Glenn A. Gaesser of the University of Virginia in Charlottesville is not convinced that those benefits come directly from weight loss. People who exercise regularly gain such benefits--even if they don't take off pounds, he says.
"Health problems frequently blamed on excess body weight are more likely caused by an unhealthy lifestyle rather than obesity itself," he argues in a letter to the April 16 NEJM. "If so, then a singular focus on weight loss for medicinal reasons is entirely off target."
The controversy over weight loss is likely to continue, even though experts agree that most people would benefit from a strategy of prevention when it comes to body weight. "We believe that [health care providers] should counsel all patients who are overweight (who have a body mass index of 25 or above) to avoid further weight gain," says a letter published in the April 16 NEJM by William H. Dietz and his colleagues at the Centers for Disease Control and Prevention in Atlanta. "Controlling our calories and figuring out how to build physical activity into our lives is a very important public health goal," Thun adds.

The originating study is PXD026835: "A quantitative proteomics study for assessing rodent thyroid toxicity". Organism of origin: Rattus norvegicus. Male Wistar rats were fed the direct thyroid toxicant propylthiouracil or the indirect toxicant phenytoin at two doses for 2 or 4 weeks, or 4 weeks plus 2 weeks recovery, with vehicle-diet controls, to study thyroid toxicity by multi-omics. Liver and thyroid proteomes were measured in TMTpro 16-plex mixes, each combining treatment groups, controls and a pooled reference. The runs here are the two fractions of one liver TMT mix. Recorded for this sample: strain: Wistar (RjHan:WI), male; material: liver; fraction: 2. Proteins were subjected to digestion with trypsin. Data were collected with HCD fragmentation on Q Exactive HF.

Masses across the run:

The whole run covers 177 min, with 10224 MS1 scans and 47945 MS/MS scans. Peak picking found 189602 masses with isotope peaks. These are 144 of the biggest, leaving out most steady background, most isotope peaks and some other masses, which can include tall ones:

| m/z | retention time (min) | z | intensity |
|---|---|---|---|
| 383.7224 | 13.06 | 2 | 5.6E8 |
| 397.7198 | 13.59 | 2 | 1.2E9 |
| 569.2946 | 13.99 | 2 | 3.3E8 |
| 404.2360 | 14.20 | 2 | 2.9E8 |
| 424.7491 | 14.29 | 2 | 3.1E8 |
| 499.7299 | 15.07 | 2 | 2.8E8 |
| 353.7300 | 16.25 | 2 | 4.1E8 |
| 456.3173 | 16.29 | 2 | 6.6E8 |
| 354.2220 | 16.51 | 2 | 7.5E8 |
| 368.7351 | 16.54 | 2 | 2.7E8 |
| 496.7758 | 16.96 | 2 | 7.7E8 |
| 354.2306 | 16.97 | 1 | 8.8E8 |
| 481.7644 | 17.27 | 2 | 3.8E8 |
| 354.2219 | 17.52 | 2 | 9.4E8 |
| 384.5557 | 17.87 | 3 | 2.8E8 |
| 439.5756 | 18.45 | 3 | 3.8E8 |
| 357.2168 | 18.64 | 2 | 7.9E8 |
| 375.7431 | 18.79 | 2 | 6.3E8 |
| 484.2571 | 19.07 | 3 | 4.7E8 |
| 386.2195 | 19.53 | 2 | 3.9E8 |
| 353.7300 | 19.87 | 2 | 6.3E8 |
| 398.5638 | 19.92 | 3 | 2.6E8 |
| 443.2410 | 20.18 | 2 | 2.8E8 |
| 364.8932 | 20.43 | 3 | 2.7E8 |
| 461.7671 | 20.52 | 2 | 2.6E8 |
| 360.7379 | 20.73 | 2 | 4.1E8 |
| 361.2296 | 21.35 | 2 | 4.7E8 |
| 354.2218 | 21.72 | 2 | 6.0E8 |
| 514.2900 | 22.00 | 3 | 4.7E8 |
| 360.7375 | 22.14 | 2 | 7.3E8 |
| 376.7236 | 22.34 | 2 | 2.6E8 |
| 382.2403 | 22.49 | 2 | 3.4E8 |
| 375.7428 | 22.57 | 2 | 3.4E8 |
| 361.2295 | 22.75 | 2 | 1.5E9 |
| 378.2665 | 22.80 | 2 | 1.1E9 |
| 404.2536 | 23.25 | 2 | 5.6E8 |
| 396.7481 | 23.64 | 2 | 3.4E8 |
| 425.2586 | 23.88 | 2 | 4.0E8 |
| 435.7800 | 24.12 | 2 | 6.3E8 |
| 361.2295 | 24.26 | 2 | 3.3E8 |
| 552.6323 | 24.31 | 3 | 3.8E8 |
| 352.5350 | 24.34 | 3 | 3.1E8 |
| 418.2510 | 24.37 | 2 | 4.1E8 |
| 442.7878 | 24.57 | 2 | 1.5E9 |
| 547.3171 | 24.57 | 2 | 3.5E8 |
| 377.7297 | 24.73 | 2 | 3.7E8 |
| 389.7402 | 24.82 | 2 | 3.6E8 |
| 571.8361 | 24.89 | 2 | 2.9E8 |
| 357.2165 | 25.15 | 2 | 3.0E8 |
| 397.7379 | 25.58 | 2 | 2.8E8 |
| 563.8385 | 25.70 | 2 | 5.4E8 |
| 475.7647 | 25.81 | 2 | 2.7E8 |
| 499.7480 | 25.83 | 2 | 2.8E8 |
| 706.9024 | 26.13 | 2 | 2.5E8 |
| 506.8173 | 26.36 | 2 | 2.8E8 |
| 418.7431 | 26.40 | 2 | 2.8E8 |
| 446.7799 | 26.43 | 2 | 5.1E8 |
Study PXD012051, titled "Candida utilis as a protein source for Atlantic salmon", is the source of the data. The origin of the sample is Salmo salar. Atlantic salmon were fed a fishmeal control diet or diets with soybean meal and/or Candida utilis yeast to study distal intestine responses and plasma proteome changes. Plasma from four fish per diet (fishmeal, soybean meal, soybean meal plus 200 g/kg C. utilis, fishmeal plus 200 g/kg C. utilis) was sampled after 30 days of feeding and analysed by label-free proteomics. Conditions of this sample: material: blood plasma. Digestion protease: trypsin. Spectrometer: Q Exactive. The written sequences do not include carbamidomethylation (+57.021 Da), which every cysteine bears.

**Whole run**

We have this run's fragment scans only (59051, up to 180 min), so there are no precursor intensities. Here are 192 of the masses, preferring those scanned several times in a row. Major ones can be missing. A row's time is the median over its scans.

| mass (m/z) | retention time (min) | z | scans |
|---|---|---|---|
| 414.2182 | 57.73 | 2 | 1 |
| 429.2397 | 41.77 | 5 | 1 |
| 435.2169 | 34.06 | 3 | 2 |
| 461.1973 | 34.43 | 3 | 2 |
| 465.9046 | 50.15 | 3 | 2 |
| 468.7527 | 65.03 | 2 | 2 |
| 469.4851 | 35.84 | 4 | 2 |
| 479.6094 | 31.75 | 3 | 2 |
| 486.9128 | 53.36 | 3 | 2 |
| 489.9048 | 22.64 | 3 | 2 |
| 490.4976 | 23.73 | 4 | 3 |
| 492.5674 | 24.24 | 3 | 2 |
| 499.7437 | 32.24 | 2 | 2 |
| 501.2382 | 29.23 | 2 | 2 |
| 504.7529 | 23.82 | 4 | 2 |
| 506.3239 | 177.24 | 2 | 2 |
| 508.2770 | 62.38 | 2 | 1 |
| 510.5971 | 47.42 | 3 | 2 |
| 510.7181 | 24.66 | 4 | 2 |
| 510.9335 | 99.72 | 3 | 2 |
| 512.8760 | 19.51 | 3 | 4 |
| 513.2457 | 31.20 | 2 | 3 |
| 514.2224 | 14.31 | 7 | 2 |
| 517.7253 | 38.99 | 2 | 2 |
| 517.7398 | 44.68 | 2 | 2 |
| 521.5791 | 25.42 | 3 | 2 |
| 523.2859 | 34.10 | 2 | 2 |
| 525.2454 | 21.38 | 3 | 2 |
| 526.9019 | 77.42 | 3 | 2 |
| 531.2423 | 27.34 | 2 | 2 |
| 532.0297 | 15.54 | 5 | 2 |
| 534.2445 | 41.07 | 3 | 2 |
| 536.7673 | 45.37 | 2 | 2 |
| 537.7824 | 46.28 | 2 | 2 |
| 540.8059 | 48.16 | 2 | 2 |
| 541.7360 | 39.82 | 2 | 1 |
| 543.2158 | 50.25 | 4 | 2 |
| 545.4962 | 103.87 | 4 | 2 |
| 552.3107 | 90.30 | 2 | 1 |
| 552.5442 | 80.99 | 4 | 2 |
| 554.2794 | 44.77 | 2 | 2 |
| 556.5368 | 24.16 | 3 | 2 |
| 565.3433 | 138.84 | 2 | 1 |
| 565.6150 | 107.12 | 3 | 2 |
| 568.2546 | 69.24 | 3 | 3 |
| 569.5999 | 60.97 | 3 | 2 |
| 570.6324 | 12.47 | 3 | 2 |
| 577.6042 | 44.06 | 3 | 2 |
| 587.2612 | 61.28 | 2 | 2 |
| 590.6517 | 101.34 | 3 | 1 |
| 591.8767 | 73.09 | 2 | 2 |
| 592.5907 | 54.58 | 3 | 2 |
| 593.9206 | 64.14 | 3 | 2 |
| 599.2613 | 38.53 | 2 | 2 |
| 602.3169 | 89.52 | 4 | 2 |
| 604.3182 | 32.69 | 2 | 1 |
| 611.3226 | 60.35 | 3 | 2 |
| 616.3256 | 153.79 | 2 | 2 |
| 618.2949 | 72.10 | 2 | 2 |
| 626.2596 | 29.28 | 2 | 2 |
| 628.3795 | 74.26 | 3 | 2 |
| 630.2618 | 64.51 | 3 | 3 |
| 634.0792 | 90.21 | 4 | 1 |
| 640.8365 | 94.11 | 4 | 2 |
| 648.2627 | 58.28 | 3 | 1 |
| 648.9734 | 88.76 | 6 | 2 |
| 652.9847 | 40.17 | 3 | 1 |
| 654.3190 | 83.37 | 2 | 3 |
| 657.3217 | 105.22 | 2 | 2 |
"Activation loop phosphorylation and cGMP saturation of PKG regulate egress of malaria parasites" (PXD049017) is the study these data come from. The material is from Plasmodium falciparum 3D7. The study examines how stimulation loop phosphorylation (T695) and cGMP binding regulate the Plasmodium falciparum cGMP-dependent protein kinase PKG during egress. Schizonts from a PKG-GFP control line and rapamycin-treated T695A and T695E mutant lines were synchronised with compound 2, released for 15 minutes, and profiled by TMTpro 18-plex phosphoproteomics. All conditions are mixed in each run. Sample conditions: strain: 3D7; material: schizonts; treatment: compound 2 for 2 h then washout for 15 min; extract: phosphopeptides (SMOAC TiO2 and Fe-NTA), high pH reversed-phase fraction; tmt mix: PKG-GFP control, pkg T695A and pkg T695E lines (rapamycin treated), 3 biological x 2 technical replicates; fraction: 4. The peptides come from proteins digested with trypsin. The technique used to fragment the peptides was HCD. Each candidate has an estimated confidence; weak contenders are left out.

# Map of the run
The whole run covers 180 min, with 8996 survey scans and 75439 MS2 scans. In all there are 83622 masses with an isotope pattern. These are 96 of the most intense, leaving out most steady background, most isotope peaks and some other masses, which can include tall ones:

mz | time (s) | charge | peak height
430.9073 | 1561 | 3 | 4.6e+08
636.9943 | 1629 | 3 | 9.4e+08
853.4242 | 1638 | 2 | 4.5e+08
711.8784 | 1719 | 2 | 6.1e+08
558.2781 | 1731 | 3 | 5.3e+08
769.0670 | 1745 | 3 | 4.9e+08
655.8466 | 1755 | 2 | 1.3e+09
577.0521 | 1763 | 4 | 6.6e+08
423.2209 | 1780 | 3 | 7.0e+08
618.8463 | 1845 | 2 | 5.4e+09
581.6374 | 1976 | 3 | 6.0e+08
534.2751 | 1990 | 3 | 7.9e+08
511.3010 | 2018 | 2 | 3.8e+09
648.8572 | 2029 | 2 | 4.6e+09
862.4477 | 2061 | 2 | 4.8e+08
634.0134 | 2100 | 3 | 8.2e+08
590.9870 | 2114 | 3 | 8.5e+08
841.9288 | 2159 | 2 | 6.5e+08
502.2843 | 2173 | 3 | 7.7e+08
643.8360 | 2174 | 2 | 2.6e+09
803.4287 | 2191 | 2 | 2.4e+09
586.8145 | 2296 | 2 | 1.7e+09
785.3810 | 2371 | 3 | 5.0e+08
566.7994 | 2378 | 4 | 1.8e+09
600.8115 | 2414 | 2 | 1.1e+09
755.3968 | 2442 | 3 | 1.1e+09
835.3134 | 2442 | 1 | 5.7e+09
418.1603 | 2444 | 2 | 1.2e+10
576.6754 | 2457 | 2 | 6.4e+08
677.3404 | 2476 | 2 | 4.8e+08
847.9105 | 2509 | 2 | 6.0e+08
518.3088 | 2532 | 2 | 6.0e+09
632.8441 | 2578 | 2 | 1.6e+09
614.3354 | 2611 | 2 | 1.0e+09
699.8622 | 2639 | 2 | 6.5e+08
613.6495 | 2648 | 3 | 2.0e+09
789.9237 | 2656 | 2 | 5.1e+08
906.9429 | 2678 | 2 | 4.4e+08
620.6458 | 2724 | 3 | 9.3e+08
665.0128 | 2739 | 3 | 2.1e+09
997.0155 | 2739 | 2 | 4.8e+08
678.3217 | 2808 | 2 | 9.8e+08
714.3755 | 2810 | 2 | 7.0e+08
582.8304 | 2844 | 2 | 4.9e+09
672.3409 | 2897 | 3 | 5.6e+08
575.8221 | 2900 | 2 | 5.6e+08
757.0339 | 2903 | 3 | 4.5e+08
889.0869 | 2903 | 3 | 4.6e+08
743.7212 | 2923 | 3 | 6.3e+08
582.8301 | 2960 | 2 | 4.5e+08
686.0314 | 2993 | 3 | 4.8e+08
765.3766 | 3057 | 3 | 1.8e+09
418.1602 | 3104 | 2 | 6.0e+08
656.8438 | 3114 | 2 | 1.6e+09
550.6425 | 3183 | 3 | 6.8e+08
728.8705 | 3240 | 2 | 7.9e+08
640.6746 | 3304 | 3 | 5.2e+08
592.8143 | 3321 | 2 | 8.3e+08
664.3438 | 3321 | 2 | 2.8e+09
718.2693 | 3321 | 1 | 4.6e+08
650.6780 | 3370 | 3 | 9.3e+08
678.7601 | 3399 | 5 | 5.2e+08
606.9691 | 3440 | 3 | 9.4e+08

Hennekens agrees with that assessment. "We've made remarkable gains in diagnosing and treating high blood pressure and high blood cholesterol. But we're faltering on the body weight issue."
That misstep may prove a serious one. Although heart disease rates have come down in the last 25 years, Hennekens believes they will start to climb again because U.S. teenagers weigh more, smoke more, and exercise less than their parents did.
"I think obesity remains a major public health problem, probably second only to cigarettes as an avoidable cause of death," he says.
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RELATED ARTICLE: Watching Weight for Health
The prescription for a healthful weight doesn't come in pill form. It has no deleterious side effects and requires no expensive trips to the pharmacy. In its simplest form, the most common remedy for overweight consists of just two steps.